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Computer Lib/Dream Machines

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Nelson writes passionately about the need for people to understand computers deeply, more deeply than was generally promoted as computer literacy, which he considers a superficial kind of familiarity with particular hardware and software. His rallying cry "Down with Cybercrud" is against the centralization of computers such as that performed by IBM at the time, as well as Nelson writes passionately about the need for people to understand computers deeply, more deeply than was generally promoted as computer literacy, which he considers a superficial kind of familiarity with particular hardware and software. His rallying cry "Down with Cybercrud" is against the centralization of computers such as that performed by IBM at the time, as well as against what he sees as the intentional untruths that "computer people" tell to non-computer people to keep them from understanding computers. In Dream Machines, Nelson covers the flexible media potential of the computer, which was shockingly new at the time.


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Nelson writes passionately about the need for people to understand computers deeply, more deeply than was generally promoted as computer literacy, which he considers a superficial kind of familiarity with particular hardware and software. His rallying cry "Down with Cybercrud" is against the centralization of computers such as that performed by IBM at the time, as well as Nelson writes passionately about the need for people to understand computers deeply, more deeply than was generally promoted as computer literacy, which he considers a superficial kind of familiarity with particular hardware and software. His rallying cry "Down with Cybercrud" is against the centralization of computers such as that performed by IBM at the time, as well as against what he sees as the intentional untruths that "computer people" tell to non-computer people to keep them from understanding computers. In Dream Machines, Nelson covers the flexible media potential of the computer, which was shockingly new at the time.

30 review for Computer Lib/Dream Machines

  1. 5 out of 5

    Peter Morville

    After borrowing the title of my latest book, Intertwingled, from one of the many neologisms in this brilliant manifesto by Ted Nelson, I knew I had to own a copy. So I bought a used First Edition. It wasn't cheap. But it's filled with all sorts of fascinating ideas and inspirations. And I love the sprawling magazine layout and two-books-in-one design. Computer Lib/Dream Machines is/are a wonderful, refreshing book/s that could never be contained in a Kindle.

  2. 5 out of 5

    William

    °° There are two books here, very dated but fascinating nonetheless. The first book, Computer Lib, is about computers in general, as they were in 1972-74 or so. Computers were becoming generally known to the public, and more and more widely used in all kinds of business and academia. Flip the book upside down to the back, and you get Dream Machines - a look at the most clever computer-based and computer-related technologies of the day. This book was the first "popular °͜° There are two books here, very dated but fascinating nonetheless. The first book, Computer Lib, is about computers in general, as they were in 1972-74 or so. Computers were becoming generally known to the public, and more and more widely used in all kinds of business and academia. Flip the book upside down to the back, and you get Dream Machines - a look at the most clever computer-based and computer-related technologies of the day. This book was the first "popular book" for the general public about computers and interactive systems. Wonderful for those who want to understand the early days of computers and the coming of "personal computers"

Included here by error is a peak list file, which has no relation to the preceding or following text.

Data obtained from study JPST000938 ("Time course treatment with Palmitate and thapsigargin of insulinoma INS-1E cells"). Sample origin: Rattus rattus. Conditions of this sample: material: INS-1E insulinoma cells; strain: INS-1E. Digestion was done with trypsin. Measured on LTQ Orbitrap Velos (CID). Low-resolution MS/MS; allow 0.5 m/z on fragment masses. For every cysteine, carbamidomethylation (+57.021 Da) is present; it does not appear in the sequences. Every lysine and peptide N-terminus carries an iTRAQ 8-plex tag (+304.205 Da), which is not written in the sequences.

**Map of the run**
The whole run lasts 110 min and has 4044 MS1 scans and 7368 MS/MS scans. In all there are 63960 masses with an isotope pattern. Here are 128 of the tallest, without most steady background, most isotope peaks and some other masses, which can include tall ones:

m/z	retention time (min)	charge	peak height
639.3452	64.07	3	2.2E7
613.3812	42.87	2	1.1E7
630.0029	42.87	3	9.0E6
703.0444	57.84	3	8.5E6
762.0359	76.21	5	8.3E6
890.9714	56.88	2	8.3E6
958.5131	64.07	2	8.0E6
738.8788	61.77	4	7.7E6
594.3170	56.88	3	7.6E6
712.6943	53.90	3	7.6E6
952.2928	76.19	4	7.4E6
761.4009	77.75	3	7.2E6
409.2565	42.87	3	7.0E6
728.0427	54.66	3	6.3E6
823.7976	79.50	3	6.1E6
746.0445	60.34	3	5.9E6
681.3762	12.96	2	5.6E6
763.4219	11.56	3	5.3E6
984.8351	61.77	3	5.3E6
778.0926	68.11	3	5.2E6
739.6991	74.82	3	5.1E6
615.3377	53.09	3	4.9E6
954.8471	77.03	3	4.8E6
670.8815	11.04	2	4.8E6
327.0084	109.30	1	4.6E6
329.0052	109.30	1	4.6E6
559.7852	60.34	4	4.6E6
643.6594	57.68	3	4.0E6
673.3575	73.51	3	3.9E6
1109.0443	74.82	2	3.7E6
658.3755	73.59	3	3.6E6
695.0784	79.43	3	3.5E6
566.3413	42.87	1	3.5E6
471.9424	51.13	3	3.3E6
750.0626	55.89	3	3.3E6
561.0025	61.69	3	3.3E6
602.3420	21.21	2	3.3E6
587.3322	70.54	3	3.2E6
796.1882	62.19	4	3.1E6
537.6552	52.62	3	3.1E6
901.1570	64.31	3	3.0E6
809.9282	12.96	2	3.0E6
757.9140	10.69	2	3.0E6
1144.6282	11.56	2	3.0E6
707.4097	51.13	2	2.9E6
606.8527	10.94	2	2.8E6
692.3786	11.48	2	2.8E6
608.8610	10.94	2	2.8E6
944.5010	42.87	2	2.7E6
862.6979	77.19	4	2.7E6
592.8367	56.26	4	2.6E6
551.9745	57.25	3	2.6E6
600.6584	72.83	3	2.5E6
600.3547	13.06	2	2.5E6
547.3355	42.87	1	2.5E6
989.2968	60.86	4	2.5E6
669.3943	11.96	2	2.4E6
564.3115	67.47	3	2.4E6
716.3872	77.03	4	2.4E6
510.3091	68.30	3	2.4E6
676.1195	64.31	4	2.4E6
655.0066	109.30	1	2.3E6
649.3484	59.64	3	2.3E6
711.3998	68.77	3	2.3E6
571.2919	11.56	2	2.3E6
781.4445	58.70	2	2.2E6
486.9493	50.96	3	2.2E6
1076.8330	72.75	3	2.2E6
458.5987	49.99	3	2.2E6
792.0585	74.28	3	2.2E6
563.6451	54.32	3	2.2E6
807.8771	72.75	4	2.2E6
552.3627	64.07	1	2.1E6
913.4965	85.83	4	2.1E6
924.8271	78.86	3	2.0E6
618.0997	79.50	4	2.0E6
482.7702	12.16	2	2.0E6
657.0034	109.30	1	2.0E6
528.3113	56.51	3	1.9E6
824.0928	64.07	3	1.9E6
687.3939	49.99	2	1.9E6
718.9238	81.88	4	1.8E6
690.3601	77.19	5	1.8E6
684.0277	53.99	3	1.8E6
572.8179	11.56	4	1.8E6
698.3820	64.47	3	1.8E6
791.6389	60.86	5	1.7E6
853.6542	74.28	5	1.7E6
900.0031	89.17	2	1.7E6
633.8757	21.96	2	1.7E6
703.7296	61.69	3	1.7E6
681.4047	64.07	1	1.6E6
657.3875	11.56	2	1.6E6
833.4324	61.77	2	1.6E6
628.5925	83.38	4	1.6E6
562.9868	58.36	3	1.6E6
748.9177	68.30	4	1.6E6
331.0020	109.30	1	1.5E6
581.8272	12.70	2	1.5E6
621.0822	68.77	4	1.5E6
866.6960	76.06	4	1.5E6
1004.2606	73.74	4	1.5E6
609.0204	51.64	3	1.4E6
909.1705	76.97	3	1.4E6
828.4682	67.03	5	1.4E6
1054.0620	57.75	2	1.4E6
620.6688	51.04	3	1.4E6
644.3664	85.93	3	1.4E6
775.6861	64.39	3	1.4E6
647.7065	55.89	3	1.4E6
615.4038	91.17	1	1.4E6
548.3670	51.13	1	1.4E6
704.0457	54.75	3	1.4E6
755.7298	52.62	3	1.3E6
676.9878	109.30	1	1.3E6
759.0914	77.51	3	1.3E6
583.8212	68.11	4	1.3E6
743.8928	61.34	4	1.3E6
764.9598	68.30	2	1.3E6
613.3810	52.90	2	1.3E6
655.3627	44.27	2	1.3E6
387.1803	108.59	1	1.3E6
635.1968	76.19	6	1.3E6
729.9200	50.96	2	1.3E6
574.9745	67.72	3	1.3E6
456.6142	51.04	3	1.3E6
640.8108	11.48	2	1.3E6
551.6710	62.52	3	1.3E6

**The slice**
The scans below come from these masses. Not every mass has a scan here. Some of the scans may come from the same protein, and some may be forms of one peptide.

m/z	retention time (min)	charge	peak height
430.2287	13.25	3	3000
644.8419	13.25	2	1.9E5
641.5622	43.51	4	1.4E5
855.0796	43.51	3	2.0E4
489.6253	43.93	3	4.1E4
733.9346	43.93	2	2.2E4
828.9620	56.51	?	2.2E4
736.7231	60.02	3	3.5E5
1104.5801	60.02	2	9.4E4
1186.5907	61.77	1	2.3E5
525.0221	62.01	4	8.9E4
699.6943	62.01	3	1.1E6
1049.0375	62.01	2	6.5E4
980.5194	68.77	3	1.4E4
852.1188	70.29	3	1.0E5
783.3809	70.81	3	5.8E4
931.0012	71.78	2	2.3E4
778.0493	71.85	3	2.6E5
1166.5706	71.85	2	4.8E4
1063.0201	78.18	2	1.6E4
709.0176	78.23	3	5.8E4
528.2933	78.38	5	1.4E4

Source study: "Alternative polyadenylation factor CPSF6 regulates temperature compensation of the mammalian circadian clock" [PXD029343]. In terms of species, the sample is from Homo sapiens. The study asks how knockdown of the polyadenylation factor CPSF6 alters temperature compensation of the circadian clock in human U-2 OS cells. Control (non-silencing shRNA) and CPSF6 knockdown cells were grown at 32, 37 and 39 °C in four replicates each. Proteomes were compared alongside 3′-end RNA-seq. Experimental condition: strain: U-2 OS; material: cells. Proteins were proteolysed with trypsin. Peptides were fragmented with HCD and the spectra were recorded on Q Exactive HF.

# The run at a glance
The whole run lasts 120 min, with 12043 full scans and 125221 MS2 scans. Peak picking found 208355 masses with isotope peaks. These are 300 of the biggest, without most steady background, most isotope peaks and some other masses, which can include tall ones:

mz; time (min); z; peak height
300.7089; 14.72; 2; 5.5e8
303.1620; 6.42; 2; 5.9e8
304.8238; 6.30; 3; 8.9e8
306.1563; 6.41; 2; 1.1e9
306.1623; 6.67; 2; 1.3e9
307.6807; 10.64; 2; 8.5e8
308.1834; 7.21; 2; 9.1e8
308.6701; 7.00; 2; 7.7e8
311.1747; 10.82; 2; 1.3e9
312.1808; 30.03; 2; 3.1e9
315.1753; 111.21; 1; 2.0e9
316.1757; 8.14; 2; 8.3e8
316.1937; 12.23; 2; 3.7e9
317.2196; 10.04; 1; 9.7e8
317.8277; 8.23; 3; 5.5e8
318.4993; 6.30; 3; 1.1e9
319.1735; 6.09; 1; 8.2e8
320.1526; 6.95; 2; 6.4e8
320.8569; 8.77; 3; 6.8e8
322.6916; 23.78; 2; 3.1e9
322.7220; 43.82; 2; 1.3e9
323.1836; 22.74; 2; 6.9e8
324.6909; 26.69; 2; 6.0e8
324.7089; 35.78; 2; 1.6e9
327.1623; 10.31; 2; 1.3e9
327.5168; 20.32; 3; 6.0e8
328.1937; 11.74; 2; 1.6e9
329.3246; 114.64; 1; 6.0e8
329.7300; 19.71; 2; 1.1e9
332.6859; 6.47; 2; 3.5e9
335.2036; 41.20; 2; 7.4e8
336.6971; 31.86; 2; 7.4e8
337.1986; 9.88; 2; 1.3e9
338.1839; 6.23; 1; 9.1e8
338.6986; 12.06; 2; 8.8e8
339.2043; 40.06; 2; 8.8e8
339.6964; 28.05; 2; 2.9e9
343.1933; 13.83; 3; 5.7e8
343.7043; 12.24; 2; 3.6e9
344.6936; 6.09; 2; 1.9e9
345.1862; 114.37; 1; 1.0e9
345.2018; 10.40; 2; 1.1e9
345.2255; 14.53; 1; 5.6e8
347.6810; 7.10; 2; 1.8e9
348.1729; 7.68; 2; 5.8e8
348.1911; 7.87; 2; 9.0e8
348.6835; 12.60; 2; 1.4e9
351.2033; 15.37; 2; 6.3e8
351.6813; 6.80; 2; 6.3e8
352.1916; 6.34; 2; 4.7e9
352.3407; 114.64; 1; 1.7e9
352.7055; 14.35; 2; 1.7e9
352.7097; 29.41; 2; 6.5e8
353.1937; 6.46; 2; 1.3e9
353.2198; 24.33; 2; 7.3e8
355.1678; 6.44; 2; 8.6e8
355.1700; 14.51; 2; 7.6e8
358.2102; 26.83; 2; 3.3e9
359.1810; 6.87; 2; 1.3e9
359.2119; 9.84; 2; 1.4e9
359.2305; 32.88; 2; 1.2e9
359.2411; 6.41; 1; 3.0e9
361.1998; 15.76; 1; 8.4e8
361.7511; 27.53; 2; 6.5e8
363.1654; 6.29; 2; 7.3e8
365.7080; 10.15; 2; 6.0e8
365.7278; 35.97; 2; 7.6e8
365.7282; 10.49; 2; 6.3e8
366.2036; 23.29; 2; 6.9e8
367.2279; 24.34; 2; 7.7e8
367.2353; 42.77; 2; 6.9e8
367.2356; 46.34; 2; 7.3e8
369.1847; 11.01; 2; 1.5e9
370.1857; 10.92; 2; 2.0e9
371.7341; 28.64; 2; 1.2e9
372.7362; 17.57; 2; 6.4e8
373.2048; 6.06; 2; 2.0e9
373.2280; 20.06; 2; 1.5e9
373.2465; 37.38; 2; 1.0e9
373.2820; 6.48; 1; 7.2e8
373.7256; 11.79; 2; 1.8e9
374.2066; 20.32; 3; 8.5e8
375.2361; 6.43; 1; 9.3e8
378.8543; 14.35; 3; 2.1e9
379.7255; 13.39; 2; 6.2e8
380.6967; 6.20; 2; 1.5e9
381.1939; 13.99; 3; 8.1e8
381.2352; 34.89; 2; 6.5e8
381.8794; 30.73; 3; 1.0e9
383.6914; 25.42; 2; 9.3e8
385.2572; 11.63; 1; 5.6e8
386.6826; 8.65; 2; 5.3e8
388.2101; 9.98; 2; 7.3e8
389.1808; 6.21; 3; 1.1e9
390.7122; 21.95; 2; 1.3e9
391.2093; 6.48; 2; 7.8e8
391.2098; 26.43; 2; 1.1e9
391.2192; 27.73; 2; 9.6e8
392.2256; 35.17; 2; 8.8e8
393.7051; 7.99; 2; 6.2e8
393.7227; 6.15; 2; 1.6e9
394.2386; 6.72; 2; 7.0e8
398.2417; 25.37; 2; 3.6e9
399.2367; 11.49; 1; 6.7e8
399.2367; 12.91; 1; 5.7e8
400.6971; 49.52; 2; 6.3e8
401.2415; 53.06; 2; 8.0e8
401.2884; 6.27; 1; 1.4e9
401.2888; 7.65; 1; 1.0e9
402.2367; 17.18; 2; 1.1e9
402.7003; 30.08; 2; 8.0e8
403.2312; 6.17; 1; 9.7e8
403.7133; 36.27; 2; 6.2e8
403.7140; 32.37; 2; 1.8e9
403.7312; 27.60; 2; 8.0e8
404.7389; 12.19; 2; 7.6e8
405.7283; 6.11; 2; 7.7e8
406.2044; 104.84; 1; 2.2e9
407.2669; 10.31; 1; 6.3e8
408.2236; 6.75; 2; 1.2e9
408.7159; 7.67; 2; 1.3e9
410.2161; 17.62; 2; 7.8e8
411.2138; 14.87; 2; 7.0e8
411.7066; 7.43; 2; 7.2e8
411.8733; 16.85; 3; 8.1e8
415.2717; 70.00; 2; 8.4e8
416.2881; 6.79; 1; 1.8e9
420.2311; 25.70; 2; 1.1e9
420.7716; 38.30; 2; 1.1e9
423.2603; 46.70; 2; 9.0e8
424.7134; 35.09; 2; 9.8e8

3. 4 out of 5

    Joe Raimondo

    Ted Nelson is, in my opinion, the most influential systems thinker of the past 60 years.

  4. 5 out of 5

    Michael Scott

    About: Ted Nelson's dual-book Computer Lib/Dream Machines is a 1974 overview of the field of computing, both as practice (at the time) and as vision (much remains a dream). The book is largely forgotten now, but for decades - and surely before the resurgence of 'the cloud' in the mid-2000s - it was hailed as a masterpiece and must-read of the field. I'm glad I did, even belatedly. You should, too. I won't spoil the fun by saying this is a book started from a genuine desire to tell everyone about the (then) myst About: Ted Nelson's dual-book Computer Lib/Dream Machines is a 1974 overview of the field of computing, both as practice (at the time) and as vision (much remains a dream). The book is largely forgotten now, but for decades - and surely before the resurgence of 'the cloud' in the mid-2000s - it was hailed as a masterpiece and must-read of the field. I'm glad I did, even belatedly. You should, too. I won't spoil the fun by saying this is a book started from a genuine desire to tell everyone about the (then) mysterious emerging artifact called 'the (digital) computer'. Sure, digital computers have been around for a few decades already, but they were accessible to rhe select few and often for classified projects. But, in the early 1970s, PLATO and various Dartmouth/Minnesota projects and the Altair 8800 personal computer were around the corner or making inroads with the general public. Ted Nelson took the risk of postulating 'You can and must understand computers now!' and this book is now (good) history. The format is difficult for the starting reader, especially for readers used to the secure, uniform, standard formats of rhe 2010s bookselling industry. It's two books, where the pages of one are displayed on the back of the other's, and sometimes made to match. It's magazine-like formatting, but a creative magazine at that, with diverse column-breaking layouts, zany hand-drawn graphics (and cartoons, and comics), and font sometimes digital and sometimes hand-drawn as well. Ironically and unfortunately, the format cannot be reproduced in modern digital readers - turns out the dream of Ted Nelson of making a good display of complex information (see among others the pages on Xanadu, DM56-7) available and affordable for the general public is still open. (So are Vannevar Bush's Memex, and Doug Engelbart's System for the Augmentation of Intellect.) The Computer Lib side explains, humorously and with many side-notes, but with a clear direction and excellent presentation, the technology and business of computing. It's: + the basics (bits, bytes, electronics as much as a computer scientist needs, the full computer, running a program); + the software / early languages (BASIC, TRAC, APL, FORTRAN including Pi - "not quite 3, not quite 4", ALGOL, PL/I, COBOL, LISP, JCL); + the hardware / early systems details (IBM, DEC and its PDP and LINC lines, CDC and its 6600, Univac and its 1106/08s, Burroughs 5500 and later); + the mainframe, minicomputer, microprocessor (and the sales pitfall related to the microcomputer); + the advanced programs, operating systems, batch processing, multi-programming, and time-sharing (from McCarthy and Licklider's early success to TENEX, MULTICS, and IBM's promises on OS/VS2-2); + advanced software for a variety of domains. + there's so much more! The jokes, the insider info, the credited rumor (Datamation articles, often), the constant IBM bashing, etc. + there's even an auto-biography! (p. 70) On the opposite page, in Dream Machines, there's even an explanation about the path taken by the book itself!! (p. 126 in the 1975 edition) Plus, lots of exclamation underlines and weird page layouts!!! (makes for fantastic reading, try it out, then check out what Stewart Brand's Whole Earth Catalog was). + the end: "By Computer Lib I mean simply: making people freer through computers." (p. 70) The Dream Machines part is too big to summarize here. You will find: + the early networks and distributed computing projects (PLATO, Dartmouth, ARPA and military projects); + hypermedia and hypertext (before the World Wide Web, there was this notion of hypertext invented by a young academic called... Ted Nelson), + AI: + IR; + computer-assisted instruction (CAI in the book, but one of the few terms where the acronym did not gain ubiquitous acceptance); + some weird concepts and ideas that are still not possible today in computing (including the seemingly easy to achive idea of a document reader that would allow opening the document at different points, with different views and annotations for each - can you Acrobat Reader or PDF viewer do this? Mine can't!) + There's Xanadu and Thinkertoy, both nice ideas that were not ultimately successful. I found it fascinating how many things he gets right, but also how many sound by now obsolete, quaint, of slideware (promises made on PowerPoint slides; of course, PowerPoint always computes.) I won't spoil the fun, because reading this is rewarding also for the comedic effect. Also, you may want to know you'll find here new cyberspace terms, worthy of a Vernor Vinge, William Gibson, or any other excellent cyberpunk writer, among which intertwingling and intertwingled to express the making and existence of interdependencies between hypertextual objects.